Hi Jean, I must admit I make my lasagna a little differently to you. We had some lasagna made by an Italian person one day which wasn't entirely to my tastes, but my wife thought it was the best she'd ever had. My tastes are bit "off", lasagne-wise apparently :D.

Love a good glass of red with pasta dishes though. It's the perfect pairing!

Jean | DelightfulRepast.com said...

No, your tastes aren't "off." There are all kinds of lasagna. Sometimes I like the kind with b├ęchamel instead of ricotta filling, sometimes vegetables instead of meat. At an Italian restaurant in London I had a lasagne that was extremely wet - lots of tomato sauce. I prefer to make a thick sauce and have a fairly "dry" lasagna.

Cranberry Morning said...

Sounds like a terrific pairing! And of course your photos are stunning, Jean. My problem with lasagne is that it doesn't have edges, making it one of those more 'dangerous' entrees. :-)

Jean | DelightfulRepast.com said...

Thanks, Judy, you're so funny! I used to think a pan of lasagne that size should serve 8, now I say 6!

Thomas "Sully" Sullivan said...

Ah, another siren call into the land of…? Can’t put my taste buds on what it is I’m missing, but I lack the ability to distinguish the essential difference between things like spaghetti, cannelloni, lasagna, et al. They are all essentially noodles of the macaroni variety whether Chinese or Italian or Kraft-istan. Funny thing is I almost always like everything that goes with/in the variously configured noodles. No matter how it’s packaged – tubes, packets, little stars in soup – it just gets radioed to my alleged brain as carbo/starch. When I’m done eating all the sideshows that come with it, my plate looks like a tannery of leftover skins. I shall take out a classified ad looking for someone of the opposite tastes, who eats only the rubbery stuff and leaves the sauces and fillings. Object: lunch.

Jean | DelightfulRepast.com said...

Well, again, I'm your dining ideal - I prefer the pasta and the cupcake; you can have the meat and the frosting!

Julia | JuliasAlbum.com said...

Lasagne, one of my most favorite comfort foods. Relatively easy to make, it disappears very quickly from the table, as people tend to ask for seconds. I usually make mine with bechamel sauce and mozzarella. And always serve it with a glass of red wine - it's a must !

Jean | DelightfulRepast.com said...

I make it with b├ęchamel once in a while, but usually with ricotta because I need all the protein I can get!

Privet and Holly said...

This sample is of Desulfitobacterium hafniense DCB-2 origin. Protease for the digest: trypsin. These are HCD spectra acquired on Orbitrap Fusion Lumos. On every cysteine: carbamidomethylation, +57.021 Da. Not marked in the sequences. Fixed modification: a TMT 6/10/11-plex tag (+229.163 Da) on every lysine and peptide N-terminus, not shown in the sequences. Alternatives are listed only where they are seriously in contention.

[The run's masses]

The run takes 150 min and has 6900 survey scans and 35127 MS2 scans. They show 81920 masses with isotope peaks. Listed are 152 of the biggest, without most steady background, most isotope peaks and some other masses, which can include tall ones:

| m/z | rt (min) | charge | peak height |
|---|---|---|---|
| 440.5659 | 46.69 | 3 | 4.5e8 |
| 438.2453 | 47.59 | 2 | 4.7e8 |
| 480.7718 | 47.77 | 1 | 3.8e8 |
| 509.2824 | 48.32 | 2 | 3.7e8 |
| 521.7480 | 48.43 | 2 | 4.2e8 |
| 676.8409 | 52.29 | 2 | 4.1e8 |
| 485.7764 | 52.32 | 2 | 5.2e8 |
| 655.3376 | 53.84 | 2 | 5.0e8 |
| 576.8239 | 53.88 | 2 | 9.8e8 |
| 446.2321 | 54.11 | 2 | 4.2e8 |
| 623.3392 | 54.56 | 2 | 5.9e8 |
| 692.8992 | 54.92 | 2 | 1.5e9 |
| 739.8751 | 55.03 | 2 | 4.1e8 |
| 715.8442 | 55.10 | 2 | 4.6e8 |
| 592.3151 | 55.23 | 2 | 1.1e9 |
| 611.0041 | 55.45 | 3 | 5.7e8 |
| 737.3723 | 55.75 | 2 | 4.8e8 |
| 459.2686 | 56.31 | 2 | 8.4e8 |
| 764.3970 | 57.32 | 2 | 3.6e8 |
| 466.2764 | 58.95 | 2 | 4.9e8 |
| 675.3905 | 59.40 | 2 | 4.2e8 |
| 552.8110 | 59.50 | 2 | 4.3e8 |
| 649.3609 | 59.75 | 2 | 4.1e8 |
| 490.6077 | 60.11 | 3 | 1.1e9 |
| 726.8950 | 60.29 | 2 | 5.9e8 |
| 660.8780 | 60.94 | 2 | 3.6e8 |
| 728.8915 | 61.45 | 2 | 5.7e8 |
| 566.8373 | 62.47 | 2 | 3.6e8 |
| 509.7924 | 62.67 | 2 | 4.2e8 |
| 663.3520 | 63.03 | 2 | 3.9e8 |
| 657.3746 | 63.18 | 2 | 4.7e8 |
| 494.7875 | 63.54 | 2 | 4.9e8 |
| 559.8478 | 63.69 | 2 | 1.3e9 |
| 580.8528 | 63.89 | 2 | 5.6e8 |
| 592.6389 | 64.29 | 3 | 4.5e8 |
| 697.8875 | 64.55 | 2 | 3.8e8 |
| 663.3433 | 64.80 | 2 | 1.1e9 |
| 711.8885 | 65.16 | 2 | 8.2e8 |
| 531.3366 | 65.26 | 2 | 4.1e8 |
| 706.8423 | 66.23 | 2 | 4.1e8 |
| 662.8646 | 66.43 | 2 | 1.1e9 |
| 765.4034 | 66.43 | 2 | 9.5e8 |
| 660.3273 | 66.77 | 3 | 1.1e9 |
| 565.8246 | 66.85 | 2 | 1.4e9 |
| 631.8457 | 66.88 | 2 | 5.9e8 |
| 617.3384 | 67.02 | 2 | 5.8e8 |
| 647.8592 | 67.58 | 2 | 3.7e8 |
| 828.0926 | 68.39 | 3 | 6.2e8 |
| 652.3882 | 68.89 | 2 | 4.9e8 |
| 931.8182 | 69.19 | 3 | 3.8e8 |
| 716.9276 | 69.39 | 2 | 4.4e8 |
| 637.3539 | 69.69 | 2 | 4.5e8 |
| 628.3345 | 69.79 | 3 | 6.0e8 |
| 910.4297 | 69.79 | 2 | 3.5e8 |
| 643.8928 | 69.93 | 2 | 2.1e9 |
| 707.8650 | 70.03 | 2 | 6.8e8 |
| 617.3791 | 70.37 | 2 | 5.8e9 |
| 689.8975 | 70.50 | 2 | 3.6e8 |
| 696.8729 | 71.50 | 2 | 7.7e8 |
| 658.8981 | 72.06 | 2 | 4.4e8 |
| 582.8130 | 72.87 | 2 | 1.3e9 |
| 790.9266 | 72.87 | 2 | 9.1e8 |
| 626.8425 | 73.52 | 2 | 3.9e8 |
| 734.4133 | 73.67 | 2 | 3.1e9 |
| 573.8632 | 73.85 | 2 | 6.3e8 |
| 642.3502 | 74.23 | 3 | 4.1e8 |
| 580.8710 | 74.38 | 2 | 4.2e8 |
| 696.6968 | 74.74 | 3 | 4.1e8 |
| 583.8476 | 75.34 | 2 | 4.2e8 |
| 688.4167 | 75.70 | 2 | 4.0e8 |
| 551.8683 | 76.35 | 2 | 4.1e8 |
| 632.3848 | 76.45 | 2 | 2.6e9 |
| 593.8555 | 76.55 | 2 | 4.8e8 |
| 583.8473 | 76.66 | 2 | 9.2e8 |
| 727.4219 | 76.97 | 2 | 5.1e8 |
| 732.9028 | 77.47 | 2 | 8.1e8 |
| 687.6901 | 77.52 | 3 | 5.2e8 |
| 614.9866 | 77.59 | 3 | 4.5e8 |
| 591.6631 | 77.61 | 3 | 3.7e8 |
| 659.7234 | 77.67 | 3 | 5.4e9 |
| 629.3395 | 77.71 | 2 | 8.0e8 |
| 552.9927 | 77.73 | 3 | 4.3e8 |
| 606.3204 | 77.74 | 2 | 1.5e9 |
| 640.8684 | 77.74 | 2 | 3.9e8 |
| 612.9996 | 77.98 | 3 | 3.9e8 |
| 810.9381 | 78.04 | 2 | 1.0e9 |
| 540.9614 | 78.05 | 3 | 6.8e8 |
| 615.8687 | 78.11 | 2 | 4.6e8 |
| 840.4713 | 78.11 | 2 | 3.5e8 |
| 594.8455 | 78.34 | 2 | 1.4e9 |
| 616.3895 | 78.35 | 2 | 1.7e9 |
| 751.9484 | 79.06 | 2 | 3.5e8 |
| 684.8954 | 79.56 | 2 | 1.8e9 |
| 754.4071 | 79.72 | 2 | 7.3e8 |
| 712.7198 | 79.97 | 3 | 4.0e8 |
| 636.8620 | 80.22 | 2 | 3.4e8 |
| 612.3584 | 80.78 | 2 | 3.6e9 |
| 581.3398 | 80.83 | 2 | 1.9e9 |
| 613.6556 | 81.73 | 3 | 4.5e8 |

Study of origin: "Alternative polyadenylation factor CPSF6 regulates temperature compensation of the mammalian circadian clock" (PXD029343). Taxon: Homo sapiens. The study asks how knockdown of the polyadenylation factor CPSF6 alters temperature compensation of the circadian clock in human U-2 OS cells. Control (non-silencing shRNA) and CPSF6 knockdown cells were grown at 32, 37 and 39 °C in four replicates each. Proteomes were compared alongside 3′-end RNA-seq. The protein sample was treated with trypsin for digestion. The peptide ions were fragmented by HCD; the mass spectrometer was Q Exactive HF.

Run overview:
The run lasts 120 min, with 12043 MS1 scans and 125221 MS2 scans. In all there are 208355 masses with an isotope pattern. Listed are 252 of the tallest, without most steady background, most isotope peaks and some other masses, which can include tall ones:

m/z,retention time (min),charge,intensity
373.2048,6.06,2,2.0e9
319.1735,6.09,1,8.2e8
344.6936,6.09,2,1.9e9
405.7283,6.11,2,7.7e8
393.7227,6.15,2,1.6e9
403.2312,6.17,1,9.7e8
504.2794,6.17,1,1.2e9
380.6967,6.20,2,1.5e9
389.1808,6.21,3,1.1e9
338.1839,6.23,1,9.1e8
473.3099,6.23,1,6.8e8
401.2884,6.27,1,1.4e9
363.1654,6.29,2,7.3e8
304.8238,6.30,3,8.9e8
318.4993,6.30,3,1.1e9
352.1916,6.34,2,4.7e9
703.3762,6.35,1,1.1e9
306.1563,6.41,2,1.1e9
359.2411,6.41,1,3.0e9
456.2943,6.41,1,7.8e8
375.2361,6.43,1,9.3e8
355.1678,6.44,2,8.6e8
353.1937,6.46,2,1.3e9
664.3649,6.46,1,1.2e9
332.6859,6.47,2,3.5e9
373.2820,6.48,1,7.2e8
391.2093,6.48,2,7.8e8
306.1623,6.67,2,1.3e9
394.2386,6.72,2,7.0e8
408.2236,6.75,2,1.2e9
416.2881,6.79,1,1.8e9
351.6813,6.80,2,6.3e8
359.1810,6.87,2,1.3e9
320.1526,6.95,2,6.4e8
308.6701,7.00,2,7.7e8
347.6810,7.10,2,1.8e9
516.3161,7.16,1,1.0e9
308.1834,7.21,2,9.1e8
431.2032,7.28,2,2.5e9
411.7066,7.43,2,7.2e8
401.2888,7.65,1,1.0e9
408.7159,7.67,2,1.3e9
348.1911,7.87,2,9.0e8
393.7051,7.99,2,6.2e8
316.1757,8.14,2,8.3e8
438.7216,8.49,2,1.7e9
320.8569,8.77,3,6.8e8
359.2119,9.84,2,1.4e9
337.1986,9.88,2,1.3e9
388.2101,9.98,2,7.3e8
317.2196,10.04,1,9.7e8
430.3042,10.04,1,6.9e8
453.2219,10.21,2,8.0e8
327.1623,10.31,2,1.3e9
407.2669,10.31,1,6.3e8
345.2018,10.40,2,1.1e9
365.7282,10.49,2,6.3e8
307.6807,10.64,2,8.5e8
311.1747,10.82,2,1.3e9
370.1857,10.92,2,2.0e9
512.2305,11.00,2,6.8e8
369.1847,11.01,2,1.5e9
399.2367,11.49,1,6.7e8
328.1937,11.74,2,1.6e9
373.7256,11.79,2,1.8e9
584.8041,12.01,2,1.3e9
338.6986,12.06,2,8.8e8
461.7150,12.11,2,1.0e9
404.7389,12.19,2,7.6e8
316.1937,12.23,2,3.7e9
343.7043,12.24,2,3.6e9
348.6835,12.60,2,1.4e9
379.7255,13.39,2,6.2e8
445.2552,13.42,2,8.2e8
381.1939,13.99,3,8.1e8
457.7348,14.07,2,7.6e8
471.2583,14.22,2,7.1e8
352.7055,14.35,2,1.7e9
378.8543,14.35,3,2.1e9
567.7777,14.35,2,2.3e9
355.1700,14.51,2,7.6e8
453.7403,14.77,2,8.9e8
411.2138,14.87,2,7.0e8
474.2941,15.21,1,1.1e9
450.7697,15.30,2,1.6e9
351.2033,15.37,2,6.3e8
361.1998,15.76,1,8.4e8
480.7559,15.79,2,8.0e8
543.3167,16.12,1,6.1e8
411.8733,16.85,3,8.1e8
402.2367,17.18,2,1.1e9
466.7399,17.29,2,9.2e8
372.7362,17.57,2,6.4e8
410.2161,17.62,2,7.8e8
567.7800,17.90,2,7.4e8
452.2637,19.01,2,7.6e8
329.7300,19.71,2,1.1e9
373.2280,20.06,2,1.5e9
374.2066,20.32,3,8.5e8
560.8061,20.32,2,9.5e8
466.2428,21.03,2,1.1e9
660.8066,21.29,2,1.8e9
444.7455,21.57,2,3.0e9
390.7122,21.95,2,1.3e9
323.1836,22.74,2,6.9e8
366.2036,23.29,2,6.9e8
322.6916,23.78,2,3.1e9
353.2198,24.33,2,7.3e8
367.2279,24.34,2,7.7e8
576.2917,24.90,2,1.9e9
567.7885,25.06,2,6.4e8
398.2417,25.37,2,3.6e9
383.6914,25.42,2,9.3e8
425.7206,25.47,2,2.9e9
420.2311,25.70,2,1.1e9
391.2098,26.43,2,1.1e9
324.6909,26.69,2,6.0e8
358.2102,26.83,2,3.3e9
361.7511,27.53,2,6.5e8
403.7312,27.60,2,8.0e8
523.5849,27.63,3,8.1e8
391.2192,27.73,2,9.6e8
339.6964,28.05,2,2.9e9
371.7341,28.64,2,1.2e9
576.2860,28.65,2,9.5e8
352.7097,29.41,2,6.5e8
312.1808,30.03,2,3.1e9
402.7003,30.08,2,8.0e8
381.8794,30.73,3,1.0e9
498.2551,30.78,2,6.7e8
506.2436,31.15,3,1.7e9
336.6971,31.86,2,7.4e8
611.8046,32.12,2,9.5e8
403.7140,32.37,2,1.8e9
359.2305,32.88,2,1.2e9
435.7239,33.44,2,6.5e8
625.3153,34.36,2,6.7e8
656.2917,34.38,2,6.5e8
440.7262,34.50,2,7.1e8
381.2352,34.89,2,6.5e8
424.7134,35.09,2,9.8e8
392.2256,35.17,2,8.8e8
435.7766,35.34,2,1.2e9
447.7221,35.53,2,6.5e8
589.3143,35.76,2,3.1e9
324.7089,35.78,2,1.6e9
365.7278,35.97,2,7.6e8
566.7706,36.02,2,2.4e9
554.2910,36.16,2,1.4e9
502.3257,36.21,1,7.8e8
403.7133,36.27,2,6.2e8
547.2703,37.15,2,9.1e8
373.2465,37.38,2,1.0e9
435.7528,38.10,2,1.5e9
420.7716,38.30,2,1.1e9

Thanks for your
recent visit to
my blog, Jean,
via Jane Austen's
World! I enjoyed
reading past posts
and am off to pin
recipes, now!

Happy Sunday,

Jean | DelightfulRepast.com said...

Thank you, Suzanne! I just recently signed up for Pinterest, haven't quite figured it all out, but I at least know enough to know what you meant by "pin."

Unknown said...

Looks fantastic, Jean!! There truly is nothing more comforting than a large piece of lasagna in my eyes! And, oh how it reminds me of my childhood. Lasagna was our traditional meal on New Year's.

Jean | DelightfulRepast.com said...

Jenn, thanks! And I love hearing about people's food traditions. First I've heard of lasagne for New Year's.

Susan J Meyerott, M.S. said...

Yummmm, Jean. I haven't fixed lasagna in so long. There IS something so comforting about it. It is my husband's favorite. Love the spices you put in the sauce....just needs one more for my taste fennel seed....or alternatively italian sausage in place of ground beef. Did I tell you I made your buttermilk bucuits? Lovely.

Jean | DelightfulRepast.com said...

Thanks, Susan! A touch of fennel would definitely be tasty! Glad you liked my biscuits.

Anonymous said...

What a perfect dinner - your lasagne sounds delicious and a lovely glass of wine - a great dinner!
Mary x

Jean | DelightfulRepast.com said...

Thanks, Mary! Wish I had a pan of it in the freezer. Love to cook ahead for busy days.

Pauline Wiles said...

I've never met a lasagne I didn't like, but I'm lazy about making it. This one sounds fabulous.

Jean | DelightfulRepast.com said...

Thanks, Pauline. I feel the same way! Would love to be having some today, but just couldn't manage it!

Pat @ Mille Fiori Favoriti said...

Your lasagna looks fabulous, Jean! It is always a favorite holiday dish at our home.

I was wondering what you thought about visiting the Castello di Amorosa in Calistoga? We thought it was a very ambitious winery building--very fantastical--and that the tasting room at the time of our visit was too crowded to be enjoyable. We enjoyed visiting Chateau Montelena in Calistoga--it is the winery that was featured in the 20008 movie "Bottle Shock" which tells the tale of how California became one of the premier winegrowing regions in the world.

Jean | DelightfulRepast.com said...

Thanks, Pat. We never tire of lasagna. We had a wonderful visit to Castello--not too crowded when we were there, and it was an exceptionally beautiful day. I'd love to visit Chateau Montelena next time.